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Home-based bimanual training based on motor learning principles in children with unilateral cerebral palsy and their parents (the COAD-study): rationale and protocols

Overview of attention for article published in BMC Pediatrics, April 2018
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About this Attention Score

  • In the top 25% of all research outputs scored by Altmetric
  • Good Attention Score compared to outputs of the same age (77th percentile)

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194 Mendeley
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Title
Home-based bimanual training based on motor learning principles in children with unilateral cerebral palsy and their parents (the COAD-study): rationale and protocols
Published in
BMC Pediatrics, April 2018
DOI 10.1186/s12887-018-1110-2
Pubmed ID
Authors

Marlous Schnackers, Laura Beckers, Yvonne Janssen-Potten, Pauline Aarts, Eugène Rameckers, Jan van der Burg, Imelda de Groot, Rob Smeets, Sander Geurts, Bert Steenbergen

Abstract

Home-based training is considered an important intervention in rehabilitation of children with unilateral cerebral palsy. Despite consensus on the value of home-based upper limb training, no evidence-based best practice exists. Promoting compliance of children to adhere to an intensive program while keeping parental stress levels low is an important challenge when designing home-based training programs. Incorporating implicit motor learning principles emerges to be a promising method to resolve this challenge. Here we describe two protocols for home-based bimanual training programs, one based on implicit motor learning principles and one based on explicit motor learning principles, for children with unilateral spastic cerebral palsy aged 2 through 7 years. Children receive goal-oriented, task-specific bimanual training in their home environment from their parents for 3.5 h/week for 12 weeks according to an individualized program. Parents will be intensively coached by a multidisciplinary team, consisting of a pediatric therapist and remedial educationalist. Both programs consist of a preparation phase (goal setting, introductory meetings with coaching professionals, design of individualized program, instruction of parents, home visit) and home-based training phase (training, video-recordings, registrations, and telecoaching and home visits by the coaching team). The programs contrast with respect to the teaching strategy, i.e. how the parents support their child during training. In both programs parents provide their child with instructions and feedback that focus on the activity (i.e. task-oriented) or the result of the activity (i.e. result-oriented). However, in the explicit program parents are in addition instructed to give exact instructions and feedback on the motor performance of the bimanual activities, whereas in the implicit program the use of both hands and the appropriate motor performance of the activity are elicited via manipulation of the organization of the activities. With the protocols described here, we aim to take a next step in the development of much needed evidence-based home-based training programs for children with unilateral cerebral palsy.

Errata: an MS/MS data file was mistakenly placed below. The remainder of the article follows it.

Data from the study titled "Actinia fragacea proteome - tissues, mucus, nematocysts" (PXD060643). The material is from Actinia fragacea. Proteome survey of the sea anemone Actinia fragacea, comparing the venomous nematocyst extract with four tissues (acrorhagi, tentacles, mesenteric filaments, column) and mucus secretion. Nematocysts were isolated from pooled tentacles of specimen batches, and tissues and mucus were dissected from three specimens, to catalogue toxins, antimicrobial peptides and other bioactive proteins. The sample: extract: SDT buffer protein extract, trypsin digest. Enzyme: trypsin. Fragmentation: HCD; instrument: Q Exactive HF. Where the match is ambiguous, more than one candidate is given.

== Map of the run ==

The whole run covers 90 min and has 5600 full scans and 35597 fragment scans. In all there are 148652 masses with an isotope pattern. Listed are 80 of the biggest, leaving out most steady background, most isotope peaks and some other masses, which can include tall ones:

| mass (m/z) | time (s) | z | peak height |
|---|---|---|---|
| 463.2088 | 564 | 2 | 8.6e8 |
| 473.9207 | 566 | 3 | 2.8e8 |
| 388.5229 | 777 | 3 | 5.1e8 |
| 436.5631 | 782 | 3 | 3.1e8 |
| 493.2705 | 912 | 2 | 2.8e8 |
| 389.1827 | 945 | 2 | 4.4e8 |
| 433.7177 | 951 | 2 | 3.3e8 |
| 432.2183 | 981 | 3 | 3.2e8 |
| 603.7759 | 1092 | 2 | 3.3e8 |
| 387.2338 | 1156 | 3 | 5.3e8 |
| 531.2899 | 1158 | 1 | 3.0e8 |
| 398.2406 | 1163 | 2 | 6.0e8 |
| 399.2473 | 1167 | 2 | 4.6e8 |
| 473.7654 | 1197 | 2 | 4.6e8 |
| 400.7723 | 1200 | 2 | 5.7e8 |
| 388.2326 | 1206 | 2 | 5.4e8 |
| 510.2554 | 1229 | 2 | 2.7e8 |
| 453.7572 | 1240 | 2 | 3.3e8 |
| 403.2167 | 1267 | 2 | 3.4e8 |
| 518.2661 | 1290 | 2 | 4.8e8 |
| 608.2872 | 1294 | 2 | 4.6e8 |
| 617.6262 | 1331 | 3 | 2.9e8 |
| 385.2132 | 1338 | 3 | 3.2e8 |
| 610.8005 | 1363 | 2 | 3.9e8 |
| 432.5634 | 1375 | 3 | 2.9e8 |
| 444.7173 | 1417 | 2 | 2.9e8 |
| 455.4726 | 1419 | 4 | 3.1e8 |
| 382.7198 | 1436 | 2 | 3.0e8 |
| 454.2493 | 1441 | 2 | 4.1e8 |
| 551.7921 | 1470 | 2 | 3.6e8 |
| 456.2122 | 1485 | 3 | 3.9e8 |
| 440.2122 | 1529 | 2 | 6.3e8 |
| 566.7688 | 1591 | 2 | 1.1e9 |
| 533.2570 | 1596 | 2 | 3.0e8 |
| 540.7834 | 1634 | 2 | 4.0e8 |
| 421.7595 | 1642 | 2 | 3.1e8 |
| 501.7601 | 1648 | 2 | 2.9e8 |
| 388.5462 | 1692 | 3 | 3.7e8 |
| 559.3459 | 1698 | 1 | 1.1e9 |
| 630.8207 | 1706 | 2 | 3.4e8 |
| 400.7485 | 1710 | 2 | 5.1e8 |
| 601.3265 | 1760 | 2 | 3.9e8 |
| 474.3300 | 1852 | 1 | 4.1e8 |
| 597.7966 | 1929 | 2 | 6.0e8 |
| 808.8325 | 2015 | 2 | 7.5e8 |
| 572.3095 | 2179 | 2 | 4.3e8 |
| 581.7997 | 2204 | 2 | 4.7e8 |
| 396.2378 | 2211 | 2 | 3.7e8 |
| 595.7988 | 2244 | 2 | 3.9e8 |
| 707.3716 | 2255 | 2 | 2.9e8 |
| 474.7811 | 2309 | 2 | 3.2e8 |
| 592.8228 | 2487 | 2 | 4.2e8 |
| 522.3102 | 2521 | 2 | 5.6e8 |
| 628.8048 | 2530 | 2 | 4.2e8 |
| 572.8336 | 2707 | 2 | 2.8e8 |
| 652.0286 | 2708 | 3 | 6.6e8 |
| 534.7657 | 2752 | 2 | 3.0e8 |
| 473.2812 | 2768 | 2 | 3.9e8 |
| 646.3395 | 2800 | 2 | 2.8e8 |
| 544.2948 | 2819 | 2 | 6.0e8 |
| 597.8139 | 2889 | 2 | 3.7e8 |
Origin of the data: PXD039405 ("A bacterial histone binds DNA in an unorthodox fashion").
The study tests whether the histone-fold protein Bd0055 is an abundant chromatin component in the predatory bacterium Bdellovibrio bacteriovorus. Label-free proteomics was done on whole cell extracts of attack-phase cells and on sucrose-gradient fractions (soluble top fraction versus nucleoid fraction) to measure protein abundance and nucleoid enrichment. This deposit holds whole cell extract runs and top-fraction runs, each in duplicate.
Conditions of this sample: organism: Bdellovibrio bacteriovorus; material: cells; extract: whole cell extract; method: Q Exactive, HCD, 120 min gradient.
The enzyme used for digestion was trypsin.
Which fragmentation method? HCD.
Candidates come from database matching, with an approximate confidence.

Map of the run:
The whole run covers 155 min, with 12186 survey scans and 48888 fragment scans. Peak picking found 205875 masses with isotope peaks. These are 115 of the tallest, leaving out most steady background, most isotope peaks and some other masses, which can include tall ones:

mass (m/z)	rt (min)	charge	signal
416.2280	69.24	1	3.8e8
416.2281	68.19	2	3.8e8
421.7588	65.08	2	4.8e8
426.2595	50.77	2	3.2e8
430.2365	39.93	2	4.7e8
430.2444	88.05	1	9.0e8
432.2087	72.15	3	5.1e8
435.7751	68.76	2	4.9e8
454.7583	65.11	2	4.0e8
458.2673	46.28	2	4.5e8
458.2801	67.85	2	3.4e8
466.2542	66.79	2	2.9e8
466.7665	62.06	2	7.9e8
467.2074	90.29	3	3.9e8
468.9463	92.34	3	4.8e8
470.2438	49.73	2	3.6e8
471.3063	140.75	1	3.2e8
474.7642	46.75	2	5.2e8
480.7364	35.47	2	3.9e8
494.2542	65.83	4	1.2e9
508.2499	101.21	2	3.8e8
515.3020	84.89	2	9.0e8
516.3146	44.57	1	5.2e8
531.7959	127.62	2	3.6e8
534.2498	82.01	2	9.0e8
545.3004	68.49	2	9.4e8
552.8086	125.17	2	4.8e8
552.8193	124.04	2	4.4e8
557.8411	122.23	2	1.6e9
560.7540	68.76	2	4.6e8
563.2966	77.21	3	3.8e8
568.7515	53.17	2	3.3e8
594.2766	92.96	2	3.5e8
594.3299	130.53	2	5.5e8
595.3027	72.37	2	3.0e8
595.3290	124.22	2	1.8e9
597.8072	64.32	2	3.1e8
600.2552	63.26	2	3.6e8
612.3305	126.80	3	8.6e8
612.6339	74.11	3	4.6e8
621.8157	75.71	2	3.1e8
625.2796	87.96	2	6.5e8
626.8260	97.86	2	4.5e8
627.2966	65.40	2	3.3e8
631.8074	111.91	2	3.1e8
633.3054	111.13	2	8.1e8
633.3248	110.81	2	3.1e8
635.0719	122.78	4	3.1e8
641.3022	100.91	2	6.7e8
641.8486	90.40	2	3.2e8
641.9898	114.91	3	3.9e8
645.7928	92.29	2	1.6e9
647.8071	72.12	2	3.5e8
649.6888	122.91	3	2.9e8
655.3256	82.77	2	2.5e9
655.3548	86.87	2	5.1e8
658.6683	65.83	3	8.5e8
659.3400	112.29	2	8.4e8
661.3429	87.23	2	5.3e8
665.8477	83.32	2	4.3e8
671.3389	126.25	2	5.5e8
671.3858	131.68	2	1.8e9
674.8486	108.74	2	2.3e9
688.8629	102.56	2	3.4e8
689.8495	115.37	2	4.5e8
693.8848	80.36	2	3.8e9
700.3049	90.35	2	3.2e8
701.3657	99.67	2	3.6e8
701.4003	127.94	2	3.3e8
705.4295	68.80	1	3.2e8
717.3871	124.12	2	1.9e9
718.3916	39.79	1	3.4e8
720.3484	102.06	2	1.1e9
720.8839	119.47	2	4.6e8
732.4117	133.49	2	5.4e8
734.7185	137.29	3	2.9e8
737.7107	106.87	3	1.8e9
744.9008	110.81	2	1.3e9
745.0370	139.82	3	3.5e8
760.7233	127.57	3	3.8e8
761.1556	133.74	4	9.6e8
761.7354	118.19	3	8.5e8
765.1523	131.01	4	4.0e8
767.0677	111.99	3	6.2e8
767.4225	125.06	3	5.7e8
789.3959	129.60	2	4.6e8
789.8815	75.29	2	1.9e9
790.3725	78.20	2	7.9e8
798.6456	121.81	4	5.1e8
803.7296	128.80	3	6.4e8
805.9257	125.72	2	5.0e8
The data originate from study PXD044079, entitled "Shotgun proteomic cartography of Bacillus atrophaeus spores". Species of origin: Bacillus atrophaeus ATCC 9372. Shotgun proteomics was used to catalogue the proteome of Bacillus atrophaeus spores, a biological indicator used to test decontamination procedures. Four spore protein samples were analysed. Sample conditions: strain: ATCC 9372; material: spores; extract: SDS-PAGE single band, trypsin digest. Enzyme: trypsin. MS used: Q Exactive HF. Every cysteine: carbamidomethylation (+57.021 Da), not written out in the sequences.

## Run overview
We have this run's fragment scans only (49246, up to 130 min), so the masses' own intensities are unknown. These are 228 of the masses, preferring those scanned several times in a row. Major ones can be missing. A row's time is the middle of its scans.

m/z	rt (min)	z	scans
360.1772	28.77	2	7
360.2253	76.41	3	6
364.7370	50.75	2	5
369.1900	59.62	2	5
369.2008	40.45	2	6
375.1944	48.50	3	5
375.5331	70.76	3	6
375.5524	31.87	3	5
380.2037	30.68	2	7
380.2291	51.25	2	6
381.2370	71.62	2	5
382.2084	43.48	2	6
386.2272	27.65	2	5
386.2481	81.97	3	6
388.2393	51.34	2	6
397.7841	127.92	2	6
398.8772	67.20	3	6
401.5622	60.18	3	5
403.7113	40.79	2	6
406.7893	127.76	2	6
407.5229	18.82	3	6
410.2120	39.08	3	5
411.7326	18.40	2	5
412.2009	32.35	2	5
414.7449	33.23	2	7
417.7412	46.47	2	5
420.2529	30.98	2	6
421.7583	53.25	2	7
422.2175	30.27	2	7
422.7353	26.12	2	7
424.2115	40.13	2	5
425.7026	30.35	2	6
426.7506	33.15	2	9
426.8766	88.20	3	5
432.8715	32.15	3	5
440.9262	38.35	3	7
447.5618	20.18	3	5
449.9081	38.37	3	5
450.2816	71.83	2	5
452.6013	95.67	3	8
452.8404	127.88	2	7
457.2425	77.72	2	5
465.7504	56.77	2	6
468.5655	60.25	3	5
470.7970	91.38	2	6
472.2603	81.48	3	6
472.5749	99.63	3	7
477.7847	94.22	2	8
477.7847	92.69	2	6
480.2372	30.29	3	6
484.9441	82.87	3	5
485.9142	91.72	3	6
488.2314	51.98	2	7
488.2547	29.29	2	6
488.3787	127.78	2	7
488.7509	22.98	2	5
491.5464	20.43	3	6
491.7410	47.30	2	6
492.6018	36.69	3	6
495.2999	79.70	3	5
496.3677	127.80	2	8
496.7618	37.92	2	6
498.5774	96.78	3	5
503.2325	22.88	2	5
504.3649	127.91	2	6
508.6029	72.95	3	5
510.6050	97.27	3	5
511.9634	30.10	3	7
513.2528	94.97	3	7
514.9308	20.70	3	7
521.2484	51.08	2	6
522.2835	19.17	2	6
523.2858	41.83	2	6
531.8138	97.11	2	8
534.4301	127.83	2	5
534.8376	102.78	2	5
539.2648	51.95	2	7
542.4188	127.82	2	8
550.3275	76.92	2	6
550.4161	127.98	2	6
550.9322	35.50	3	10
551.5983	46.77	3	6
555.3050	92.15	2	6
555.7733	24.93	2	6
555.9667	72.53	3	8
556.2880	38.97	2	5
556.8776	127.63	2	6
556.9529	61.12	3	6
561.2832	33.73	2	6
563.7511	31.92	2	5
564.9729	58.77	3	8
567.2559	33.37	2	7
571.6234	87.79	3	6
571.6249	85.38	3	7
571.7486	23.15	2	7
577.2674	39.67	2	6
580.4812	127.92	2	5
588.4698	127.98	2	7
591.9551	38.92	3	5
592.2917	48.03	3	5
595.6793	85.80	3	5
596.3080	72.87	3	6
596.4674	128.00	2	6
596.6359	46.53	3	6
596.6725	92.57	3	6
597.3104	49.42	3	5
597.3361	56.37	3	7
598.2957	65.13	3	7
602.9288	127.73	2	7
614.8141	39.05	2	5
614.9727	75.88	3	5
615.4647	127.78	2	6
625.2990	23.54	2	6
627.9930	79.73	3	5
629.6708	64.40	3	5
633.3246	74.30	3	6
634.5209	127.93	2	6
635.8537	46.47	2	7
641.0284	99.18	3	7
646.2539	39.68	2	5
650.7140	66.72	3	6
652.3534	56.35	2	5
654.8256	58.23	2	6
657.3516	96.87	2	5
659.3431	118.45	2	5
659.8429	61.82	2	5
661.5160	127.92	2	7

Twitter Demographics

The data shown below were collected from the profile of 1 tweeter who shared this research output. Click here to find out more about how the information was compiled.

Mendeley readers

The data shown below were compiled from readership statistics for 194 Mendeley readers of this research output. Click here to see the associated Mendeley record.

Geographical breakdown

Country Count As %
Unknown 194 100%

Demographic breakdown

Readers by professional status Count As %
Student > Bachelor 30 15%
Student > Master 29 15%
Student > Ph. D. Student 12 6%
Researcher 11 6%
Other 8 4%
Other 33 17%
Unknown 71 37%
Readers by discipline Count As %
Nursing and Health Professions 59 30%
Medicine and Dentistry 16 8%
Psychology 8 4%
Social Sciences 8 4%
Sports and Recreations 8 4%
Other 19 10%
Unknown 76 39%

Attention Score in Context

This research output has an Altmetric Attention Score of 9. This is our high-level measure of the quality and quantity of online attention that it has received. This Attention Score, as well as the ranking and number of research outputs shown below, was calculated when the research output was last mentioned on 01 May 2018.
All research outputs
#1,831,983
of 12,881,446 outputs
Outputs from BMC Pediatrics
#296
of 1,551 outputs
Outputs of similar age
#59,195
of 269,522 outputs
Outputs of similar age from BMC Pediatrics
#1
of 1 outputs
Altmetric has tracked 12,881,446 research outputs across all sources so far. Compared to these this one has done well and is in the 85th percentile: it's in the top 25% of all research outputs ever tracked by Altmetric.
So far Altmetric has tracked 1,551 research outputs from this source. They typically receive a little more attention than average, with a mean Attention Score of 7.0. This one has done well, scoring higher than 80% of its peers.
Older research outputs will score higher simply because they've had more time to accumulate mentions. To account for age we can compare this Altmetric Attention Score to the 269,522 tracked outputs that were published within six weeks on either side of this one in any source. This one has done well, scoring higher than 77% of its contemporaries.
We're also able to compare this research output to 1 others from the same source and published within six weeks on either side of this one. This one has scored higher than all of them